included all groups who did not adapt to society’s standards,
experimented with drugs, and rightfully lived their lives in an unorthodox style.
Ken Kesey had momentous experiences that enabled him to create One
Flew Over the Cuckoo's Nest. Kesey moved to
to Perry Lane in Menlo Park as a student at Stanford University. While at
school Kesey and other student writers began experimentitng with
psychedelic drugs. A friend of Kesey's, Vik Lovell, told him about local experiments with controlled substances at a V.A. hospital. Volunteers were to induce mind-altering drugs. These experiences were some of the first to inspire Kesey's book One Flew Over the Cuckoo's Nest. These experiments with the little known drug LSD, brought about a disillusioned state of conciousness. He was quoted as saying, "he was in a realm of consciousness he had never dreamed of before and it was not a dream or delirium but part of his awareness."
This cognizance made him belive psychedelic drugs could enable him to see things the way they were genuinely meant to be seen.
The book is set in a mental hospital where the patients' identities have been tarnished by the depracating nurse, Nurse Ratched. When Randle P. McMurphy admits himself to the hospital to escape a prison term, he immediately interupts the order. McMurphy is an egotistical man whose main goal is to cause problems for Nurse Ratched. However, this changes as the battle changes direction and becomes a fight for the other patients souls. The battle to liberate...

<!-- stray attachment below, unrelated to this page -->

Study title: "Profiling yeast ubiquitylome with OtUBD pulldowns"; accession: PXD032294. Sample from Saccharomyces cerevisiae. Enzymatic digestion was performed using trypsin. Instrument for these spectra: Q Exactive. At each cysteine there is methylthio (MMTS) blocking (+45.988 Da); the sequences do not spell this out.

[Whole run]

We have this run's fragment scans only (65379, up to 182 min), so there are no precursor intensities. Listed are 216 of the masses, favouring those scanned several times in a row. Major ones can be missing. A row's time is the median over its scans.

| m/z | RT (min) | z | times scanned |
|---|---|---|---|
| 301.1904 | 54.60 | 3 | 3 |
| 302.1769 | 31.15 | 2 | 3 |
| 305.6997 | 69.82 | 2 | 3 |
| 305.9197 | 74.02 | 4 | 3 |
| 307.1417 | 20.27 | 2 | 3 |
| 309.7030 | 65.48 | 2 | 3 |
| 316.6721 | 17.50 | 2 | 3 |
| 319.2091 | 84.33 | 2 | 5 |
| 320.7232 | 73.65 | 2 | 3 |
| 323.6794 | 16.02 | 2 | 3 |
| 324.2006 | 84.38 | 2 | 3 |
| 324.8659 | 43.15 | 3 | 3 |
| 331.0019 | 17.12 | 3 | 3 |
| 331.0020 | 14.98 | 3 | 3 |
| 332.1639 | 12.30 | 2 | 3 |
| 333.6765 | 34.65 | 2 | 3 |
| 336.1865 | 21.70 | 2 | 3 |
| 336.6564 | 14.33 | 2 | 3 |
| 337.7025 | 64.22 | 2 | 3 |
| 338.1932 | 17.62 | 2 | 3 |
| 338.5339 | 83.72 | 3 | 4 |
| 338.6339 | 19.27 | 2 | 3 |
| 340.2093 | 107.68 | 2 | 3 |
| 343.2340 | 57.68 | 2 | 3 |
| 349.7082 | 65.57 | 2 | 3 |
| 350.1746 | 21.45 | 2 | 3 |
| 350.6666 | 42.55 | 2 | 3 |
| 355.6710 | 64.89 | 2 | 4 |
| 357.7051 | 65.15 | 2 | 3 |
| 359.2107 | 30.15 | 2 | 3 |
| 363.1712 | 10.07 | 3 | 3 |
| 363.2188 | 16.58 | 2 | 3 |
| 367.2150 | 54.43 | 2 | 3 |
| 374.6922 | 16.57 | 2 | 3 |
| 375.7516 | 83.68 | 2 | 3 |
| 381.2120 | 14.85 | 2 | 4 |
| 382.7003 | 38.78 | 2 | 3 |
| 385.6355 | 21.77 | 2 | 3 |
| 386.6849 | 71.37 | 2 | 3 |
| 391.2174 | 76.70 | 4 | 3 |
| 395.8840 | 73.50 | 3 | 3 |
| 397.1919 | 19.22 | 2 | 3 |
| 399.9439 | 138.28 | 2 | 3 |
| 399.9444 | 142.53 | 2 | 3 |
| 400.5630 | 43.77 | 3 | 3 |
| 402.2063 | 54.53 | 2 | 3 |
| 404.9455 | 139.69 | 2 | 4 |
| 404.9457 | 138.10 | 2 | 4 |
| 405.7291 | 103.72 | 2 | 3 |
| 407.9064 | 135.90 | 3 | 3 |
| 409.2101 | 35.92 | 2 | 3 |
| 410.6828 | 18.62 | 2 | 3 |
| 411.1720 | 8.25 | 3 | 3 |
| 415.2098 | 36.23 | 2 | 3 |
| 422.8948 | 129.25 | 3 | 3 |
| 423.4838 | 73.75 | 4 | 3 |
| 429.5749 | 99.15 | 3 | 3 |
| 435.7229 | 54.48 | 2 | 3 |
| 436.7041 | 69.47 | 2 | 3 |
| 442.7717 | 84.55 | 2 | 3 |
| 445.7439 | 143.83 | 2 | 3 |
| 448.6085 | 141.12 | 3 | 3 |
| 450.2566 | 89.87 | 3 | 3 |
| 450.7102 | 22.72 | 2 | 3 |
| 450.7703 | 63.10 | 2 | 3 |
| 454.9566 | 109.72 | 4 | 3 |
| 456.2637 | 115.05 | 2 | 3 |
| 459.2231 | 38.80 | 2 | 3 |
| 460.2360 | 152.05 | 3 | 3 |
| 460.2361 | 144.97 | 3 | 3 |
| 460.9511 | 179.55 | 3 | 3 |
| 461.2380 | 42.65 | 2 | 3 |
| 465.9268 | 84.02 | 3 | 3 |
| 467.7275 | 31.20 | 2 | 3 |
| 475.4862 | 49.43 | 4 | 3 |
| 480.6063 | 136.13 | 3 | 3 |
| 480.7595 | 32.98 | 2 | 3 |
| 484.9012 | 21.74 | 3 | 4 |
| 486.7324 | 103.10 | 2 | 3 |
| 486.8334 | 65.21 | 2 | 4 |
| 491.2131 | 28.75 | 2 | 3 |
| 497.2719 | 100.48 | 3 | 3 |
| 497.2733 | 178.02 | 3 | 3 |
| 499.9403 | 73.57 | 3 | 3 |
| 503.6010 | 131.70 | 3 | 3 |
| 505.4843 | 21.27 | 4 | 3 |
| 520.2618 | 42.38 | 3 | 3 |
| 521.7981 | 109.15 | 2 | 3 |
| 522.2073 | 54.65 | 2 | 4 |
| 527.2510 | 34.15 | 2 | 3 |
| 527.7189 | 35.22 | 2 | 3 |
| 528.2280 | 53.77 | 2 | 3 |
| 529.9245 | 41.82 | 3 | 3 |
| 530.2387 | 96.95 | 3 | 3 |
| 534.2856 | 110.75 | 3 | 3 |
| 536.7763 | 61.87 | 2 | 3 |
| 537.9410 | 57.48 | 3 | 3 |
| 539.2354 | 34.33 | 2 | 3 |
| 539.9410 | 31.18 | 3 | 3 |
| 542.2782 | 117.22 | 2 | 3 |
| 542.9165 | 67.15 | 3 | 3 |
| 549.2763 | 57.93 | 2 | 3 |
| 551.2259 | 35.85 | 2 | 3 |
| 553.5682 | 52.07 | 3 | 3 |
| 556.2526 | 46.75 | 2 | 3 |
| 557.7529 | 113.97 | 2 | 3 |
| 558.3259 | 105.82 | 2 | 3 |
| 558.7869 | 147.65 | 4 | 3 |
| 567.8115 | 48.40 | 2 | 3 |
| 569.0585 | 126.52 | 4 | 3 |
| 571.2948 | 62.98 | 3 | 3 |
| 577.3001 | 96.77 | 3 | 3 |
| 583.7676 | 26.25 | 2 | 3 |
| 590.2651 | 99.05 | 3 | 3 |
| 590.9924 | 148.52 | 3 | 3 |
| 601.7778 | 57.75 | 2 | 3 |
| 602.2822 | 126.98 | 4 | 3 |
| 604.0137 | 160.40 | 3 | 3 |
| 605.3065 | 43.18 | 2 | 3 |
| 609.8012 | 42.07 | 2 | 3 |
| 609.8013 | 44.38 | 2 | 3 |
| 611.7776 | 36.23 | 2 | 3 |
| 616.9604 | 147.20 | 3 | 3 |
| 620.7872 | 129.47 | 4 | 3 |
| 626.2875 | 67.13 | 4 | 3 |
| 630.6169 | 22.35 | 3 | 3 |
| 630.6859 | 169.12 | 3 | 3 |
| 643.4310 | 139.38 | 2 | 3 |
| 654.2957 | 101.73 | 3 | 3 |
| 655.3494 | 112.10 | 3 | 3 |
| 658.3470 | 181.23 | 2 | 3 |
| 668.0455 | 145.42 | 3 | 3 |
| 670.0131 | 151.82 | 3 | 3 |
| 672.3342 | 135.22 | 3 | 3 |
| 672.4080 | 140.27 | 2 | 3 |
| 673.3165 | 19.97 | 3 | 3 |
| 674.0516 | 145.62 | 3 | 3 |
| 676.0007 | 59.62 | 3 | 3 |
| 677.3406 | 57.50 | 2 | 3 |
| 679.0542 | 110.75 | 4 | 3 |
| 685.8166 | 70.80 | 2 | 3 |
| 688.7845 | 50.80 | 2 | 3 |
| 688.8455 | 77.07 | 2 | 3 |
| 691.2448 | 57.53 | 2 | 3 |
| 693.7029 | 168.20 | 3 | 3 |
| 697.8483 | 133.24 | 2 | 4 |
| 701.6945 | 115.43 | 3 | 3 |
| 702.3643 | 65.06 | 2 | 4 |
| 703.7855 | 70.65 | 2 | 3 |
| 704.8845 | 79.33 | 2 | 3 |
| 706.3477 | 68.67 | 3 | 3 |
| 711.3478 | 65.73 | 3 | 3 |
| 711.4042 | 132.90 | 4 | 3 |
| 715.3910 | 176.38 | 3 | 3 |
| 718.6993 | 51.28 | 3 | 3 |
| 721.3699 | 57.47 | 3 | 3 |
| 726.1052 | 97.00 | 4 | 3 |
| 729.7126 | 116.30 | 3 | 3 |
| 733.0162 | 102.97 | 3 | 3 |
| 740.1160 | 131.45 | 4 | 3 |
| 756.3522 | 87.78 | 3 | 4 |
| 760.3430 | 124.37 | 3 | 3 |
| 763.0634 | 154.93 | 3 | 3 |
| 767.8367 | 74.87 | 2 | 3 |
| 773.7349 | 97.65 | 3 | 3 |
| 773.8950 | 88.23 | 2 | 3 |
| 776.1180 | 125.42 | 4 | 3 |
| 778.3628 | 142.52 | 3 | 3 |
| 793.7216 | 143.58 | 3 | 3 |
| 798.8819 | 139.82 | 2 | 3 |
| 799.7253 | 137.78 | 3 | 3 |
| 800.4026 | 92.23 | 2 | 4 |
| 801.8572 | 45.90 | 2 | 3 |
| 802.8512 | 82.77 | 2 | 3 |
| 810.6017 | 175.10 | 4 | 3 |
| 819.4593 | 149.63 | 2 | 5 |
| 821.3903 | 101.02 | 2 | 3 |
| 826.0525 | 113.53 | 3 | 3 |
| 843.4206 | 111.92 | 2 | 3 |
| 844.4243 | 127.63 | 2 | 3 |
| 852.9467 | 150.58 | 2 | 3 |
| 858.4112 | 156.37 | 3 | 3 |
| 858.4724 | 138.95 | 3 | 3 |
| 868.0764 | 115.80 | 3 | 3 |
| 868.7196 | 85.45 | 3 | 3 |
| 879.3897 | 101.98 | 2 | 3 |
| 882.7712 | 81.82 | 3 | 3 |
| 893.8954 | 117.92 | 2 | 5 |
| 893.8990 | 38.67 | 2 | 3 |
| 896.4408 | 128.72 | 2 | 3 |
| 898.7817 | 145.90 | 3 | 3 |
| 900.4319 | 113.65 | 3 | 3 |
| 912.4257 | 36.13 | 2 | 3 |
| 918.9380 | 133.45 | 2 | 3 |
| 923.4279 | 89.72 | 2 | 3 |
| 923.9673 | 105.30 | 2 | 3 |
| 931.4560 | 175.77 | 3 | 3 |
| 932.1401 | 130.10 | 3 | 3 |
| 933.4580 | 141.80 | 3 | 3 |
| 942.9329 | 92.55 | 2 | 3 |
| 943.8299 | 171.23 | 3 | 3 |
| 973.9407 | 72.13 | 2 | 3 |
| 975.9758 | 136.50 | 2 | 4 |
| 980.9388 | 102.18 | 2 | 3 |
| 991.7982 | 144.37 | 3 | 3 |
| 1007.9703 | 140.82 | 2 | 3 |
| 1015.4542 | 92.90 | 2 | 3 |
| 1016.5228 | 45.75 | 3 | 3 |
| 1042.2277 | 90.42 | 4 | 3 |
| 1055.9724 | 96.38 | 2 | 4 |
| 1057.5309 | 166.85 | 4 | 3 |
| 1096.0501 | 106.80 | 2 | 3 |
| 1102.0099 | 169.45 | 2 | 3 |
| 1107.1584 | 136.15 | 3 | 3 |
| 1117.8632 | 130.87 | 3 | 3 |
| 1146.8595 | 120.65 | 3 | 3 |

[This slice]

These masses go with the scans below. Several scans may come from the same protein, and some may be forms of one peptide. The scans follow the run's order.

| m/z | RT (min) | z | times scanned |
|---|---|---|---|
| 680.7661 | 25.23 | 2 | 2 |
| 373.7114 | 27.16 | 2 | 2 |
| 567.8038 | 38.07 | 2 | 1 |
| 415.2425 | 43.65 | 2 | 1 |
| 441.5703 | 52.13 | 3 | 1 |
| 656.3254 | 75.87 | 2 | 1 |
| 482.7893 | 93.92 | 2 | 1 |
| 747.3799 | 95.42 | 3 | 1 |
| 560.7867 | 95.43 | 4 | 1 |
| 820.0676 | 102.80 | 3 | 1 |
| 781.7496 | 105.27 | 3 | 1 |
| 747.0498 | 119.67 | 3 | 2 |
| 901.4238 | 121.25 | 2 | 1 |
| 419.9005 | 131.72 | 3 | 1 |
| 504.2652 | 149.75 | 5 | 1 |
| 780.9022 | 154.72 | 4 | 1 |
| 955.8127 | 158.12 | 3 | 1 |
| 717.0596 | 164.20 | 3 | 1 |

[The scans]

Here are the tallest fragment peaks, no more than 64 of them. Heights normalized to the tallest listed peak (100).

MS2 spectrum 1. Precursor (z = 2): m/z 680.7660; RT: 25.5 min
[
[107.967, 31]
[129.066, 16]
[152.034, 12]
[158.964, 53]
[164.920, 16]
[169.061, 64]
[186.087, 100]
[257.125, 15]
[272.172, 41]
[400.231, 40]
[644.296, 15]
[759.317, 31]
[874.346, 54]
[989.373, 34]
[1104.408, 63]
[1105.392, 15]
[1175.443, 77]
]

... middle of paper ...
...tills the idea that he may be able to lift and throw the control panel through the window; therefore, allowing an escape from the institution.
As the book came to an end Bromden realized what had happened throughout the story was unavoidable. Bromden could not watch McMurphy being lobotomized; therefore, he suffucated him with a pillow to put him out of his misery. Bromden is then told to leave, so he removes the contol panel and smashes it through the window.
The end brings forth a great victory for Nurse Ratched but an ultimate triumph for McMurphy. It is because of McMurphy that Bromden gains power and freedom to make his own choices. Chief Bromden begins to make his final steps towards total self realization and by the end he realizes that his actions leading to the escape fulfilled McMurphys wishes; therefore reasserting himself as a member of society.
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